As to detoxifying temperatures, theme will ordinarily be in the range of -120" C. and will be applied for a period ranging from about several minutes or more at the higher temperatures of the range to about 30-120 minutes at the lower temperatures of the range, if small amounts of urea or other amide-radical compounds are present. The presence of about .25-2.5% of urea, sometimes as low as .125 will be found to be effective. Ternperatures of 85110 C., usually -110" 0, applied for 20-40 minutes, typically 30 minutes, are commonly employed and, with the small amounts of urea mentioned above, will reduce gossypol contents of meal or mealfoots mixtures from .5 or more to values well below .l% usually to 03-07%.
It is often desirable to effect the detoxifying heating in the presence of added water. The addition to the meal, to the foots or to the meal-foots mixture of about 10-50% water, by weight, typically 20%, will benefit the process, render the product more fluid and facilitate mixing and uniform heating. The amide-radical compound may be mixed with or dissolved in a part or all of this amount of water before being added to the meal product or before being used in the degumming or refining process which produces the foots. In other instances all or most of the water may be separately added to the meal or to foots if the latter are to be added thereto, as will be described. Heating of the cottonseed meal in the presence of water alone, in the absence of amide-radical compounds or soapstocks, will reduce the free gossypol much less than when such materials are present. In the latter instance, reductions to below 0.1 or 0.15% are easily effected.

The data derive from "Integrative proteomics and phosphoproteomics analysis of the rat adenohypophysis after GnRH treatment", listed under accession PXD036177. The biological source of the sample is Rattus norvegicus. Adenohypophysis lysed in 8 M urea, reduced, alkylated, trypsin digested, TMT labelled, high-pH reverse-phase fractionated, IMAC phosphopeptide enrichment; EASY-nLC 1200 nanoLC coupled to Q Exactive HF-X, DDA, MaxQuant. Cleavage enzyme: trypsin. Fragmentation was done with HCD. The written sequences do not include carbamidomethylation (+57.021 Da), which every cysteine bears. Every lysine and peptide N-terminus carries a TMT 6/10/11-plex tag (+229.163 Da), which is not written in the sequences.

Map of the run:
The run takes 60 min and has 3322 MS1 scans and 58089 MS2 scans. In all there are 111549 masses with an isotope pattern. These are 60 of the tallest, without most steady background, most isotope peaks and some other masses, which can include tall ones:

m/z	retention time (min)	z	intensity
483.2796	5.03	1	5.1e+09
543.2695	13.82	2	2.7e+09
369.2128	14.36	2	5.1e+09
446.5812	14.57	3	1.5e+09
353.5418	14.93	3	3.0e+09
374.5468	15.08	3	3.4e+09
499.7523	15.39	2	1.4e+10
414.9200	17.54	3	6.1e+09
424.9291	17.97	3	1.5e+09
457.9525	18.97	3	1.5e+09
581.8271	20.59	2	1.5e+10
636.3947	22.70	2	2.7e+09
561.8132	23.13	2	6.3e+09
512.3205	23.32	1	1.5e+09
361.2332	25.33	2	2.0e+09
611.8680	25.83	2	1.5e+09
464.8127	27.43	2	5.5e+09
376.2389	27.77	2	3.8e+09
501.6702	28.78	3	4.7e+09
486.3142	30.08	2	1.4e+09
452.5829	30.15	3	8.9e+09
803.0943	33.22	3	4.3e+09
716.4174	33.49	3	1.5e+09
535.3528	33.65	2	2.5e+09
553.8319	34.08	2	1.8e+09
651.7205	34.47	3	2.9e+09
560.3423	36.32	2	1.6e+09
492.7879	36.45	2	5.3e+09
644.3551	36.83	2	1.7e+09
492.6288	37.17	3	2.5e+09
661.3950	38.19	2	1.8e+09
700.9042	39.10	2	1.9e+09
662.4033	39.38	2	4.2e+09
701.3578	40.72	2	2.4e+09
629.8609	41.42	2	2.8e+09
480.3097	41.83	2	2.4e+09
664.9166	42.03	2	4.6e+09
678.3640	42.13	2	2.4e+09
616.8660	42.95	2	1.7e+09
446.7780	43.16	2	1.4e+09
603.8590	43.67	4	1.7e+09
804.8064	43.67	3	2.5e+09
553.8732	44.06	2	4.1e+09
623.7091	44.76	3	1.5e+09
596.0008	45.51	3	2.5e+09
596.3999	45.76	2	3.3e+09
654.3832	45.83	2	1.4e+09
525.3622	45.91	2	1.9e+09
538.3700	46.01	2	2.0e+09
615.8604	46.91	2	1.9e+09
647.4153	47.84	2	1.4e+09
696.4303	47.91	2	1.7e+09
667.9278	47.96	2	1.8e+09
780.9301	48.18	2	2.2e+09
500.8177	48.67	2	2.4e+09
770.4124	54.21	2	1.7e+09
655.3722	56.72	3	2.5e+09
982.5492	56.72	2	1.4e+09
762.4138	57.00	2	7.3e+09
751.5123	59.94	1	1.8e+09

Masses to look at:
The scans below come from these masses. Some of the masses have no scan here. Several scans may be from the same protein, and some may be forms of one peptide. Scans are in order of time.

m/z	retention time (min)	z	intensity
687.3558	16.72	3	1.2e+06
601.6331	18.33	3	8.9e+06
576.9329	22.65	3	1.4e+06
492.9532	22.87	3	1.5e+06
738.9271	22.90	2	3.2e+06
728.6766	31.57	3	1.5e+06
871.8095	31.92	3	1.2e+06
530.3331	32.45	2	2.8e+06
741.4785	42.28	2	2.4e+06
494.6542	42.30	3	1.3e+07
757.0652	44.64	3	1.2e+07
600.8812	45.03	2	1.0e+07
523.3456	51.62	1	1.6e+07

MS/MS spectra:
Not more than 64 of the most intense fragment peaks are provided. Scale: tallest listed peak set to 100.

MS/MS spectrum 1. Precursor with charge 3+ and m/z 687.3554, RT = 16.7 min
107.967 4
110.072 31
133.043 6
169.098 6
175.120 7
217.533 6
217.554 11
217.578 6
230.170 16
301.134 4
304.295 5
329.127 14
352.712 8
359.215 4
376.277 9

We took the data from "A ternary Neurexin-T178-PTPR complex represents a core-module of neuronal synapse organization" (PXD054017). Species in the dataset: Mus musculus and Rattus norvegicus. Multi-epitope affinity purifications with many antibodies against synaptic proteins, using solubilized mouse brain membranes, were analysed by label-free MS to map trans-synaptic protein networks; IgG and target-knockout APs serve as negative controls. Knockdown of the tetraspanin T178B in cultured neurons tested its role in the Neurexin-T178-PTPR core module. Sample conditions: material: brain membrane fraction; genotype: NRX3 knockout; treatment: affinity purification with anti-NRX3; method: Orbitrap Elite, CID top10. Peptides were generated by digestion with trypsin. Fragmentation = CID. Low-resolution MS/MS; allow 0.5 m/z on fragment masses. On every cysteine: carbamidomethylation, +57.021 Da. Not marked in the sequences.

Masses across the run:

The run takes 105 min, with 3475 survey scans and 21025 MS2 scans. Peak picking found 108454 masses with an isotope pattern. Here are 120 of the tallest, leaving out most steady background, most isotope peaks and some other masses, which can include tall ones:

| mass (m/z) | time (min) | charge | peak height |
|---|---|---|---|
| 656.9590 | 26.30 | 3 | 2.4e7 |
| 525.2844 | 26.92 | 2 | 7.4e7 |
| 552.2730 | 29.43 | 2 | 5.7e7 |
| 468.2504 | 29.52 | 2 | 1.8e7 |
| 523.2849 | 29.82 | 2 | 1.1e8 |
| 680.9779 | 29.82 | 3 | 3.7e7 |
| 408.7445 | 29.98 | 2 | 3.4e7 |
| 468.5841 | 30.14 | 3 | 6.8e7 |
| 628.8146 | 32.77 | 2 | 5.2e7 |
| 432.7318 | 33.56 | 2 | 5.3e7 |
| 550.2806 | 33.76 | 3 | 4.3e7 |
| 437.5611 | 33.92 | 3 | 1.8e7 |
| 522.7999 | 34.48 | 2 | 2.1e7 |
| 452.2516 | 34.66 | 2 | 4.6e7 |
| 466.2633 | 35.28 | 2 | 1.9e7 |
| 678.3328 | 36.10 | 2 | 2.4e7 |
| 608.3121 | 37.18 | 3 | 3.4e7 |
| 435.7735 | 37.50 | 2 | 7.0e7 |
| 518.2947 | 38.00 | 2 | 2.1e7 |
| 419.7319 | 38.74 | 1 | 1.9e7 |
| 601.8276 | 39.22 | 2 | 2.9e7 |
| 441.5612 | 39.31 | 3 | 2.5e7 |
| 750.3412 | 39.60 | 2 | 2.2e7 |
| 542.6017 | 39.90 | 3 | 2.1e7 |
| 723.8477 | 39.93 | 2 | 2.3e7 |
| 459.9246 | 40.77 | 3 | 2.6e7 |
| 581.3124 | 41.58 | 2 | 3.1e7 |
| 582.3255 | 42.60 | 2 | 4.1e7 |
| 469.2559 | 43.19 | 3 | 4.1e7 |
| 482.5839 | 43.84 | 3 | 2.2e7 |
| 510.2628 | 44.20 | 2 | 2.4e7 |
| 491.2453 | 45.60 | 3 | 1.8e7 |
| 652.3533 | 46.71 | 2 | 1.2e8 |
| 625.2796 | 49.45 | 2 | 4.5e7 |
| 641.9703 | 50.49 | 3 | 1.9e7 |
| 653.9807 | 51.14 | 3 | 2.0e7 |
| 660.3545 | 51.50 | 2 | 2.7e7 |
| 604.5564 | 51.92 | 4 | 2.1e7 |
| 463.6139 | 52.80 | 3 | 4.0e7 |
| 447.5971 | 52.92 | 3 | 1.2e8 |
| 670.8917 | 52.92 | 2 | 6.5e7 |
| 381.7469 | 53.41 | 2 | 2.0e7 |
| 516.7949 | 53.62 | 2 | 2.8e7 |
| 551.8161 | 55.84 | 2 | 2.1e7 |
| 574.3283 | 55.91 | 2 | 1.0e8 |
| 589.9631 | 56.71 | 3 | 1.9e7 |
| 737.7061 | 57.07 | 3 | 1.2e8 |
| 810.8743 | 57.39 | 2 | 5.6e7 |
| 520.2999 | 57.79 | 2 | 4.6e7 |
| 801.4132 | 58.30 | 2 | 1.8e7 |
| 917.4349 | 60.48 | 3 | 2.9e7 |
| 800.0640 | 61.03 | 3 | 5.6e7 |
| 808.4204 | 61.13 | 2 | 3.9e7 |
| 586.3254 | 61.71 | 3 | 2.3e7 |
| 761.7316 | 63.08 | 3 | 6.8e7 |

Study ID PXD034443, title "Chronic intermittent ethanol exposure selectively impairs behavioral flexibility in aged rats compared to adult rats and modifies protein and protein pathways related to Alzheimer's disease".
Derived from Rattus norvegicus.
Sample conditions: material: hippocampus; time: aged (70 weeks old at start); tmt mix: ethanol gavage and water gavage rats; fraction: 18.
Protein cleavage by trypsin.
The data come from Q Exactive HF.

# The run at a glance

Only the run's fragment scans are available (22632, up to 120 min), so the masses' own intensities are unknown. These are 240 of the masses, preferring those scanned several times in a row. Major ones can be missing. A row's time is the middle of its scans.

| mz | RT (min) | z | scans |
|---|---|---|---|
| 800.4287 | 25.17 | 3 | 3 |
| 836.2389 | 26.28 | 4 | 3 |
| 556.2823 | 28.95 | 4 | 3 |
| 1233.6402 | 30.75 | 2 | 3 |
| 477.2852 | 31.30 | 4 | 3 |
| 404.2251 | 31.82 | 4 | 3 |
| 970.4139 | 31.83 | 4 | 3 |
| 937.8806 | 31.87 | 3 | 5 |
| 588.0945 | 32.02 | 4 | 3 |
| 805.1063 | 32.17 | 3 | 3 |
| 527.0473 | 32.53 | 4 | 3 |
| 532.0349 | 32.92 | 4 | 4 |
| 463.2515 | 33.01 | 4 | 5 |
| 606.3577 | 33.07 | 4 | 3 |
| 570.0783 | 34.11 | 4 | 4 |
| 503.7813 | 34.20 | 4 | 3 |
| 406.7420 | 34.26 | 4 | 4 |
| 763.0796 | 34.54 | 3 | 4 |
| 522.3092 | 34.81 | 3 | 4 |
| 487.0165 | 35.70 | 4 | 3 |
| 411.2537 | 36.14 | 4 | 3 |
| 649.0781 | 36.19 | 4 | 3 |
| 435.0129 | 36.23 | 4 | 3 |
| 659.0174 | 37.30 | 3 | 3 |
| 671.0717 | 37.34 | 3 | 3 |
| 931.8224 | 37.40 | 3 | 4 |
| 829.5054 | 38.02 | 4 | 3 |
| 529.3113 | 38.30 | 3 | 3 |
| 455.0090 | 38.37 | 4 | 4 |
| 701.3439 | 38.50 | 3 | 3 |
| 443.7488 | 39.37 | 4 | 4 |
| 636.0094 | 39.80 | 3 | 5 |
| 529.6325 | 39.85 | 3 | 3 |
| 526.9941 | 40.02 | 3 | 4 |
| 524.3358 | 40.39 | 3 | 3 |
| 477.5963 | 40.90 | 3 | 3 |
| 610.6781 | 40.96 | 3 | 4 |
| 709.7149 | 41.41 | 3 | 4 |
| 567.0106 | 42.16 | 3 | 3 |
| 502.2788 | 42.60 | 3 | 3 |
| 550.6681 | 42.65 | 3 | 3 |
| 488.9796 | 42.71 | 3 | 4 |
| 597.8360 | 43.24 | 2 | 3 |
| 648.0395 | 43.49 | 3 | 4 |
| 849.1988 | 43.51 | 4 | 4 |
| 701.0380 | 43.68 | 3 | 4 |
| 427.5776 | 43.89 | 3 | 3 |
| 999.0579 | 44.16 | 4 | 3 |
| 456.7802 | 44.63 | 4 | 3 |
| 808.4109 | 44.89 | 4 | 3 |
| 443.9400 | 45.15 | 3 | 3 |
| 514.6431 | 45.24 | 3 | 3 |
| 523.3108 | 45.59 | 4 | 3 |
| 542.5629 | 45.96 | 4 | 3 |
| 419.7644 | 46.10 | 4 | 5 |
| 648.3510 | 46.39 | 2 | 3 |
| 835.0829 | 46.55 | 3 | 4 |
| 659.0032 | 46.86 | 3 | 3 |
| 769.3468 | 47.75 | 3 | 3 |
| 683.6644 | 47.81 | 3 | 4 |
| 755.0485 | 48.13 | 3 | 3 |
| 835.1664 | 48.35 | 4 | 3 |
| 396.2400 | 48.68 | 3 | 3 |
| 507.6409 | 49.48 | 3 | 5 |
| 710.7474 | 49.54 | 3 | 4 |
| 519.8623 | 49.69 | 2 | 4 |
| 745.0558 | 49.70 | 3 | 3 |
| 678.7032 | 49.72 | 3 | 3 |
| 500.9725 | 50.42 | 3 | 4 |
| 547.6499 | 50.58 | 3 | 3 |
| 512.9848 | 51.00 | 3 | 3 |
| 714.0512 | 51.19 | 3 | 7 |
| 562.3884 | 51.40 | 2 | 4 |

An example of detoxifying a cottonseed meal at quite low temperatures is as follows. A solvent extracted cottonseed meal was mixed with 20% of water containing 0.5% of urea, the mixture being then heated at a temperature of 87-90 C. for 30 minutes. The amount of free gossypol was reduced from 0.37% before the treatment to 0.04% after the treatment. The presence of the urea made detoxification possible at temperatures much lower than would have been needed in the absence of the urea.
As examples of detoxifying extracted cottonseed meals at somewhat higher temperatures, the following table gives results in using various amide-radical compounds dissolved in the designated amount of water, amounts being based on the weight of the meal, the mixture in each case being heated to lO7110 C. for 30 minutes.
In those processes in which the meal is dried or de solventized, the temperatures in the related equipment and the time of dwell therein are usually sufficient to eflect detoxification of cottonseed products in the presence of an amide-radical compound. For example, the process is particularly well adapted to detoxification of cottonseed meals resulting from the solvent extraction of oil from the seed. The resulting meal is normally passed through a desolventizer where its temperature is progressively raised to a value that is usually somewhat above 100 C. and usually suflicient to ellect the desired detoxification if the amide-radical compound is present. Thus, detoxification can become an incident of present processes and equipment or can be effected by appropriate adjustment of temperatures in the desolventizer to be substantially in the range of 100-120 C.
There are many advantages in the joint presence in feeds of an amide-radical compound and foots separated from crude vegetable oil, e.g. gums or gum-containing soapstock. In detoxifying cottonseed meals in the presence of urea, biuret or other amide-radical compounds, the presence of a small amount of such foots often benefits the process and produces a superior feed product. Quite aside from the detoxification of cottonseed products, the joint presence of an amide-radical compound and a small amount of foots greatly improves the feed product and it is of great economic advantage to return to the vegetable oil meal the foots separated in the degumming or refining of the oil from the same source material. It is usually desirable to return to the meal all of the indigenous foots, whether in the form of separated gums or soapstocks, but lesser amounts can be returned. As the percentage of foots in the feed product may vary from a fraction of a percent up to ten percent or somewhat higher, it is sometimes desirable to supplement the indigenous foots with non-indigenous gums or soapstocks. On most oils, the indigenous soapstock would represent no more than about 2% of the Weight of the meal, if returned thereto.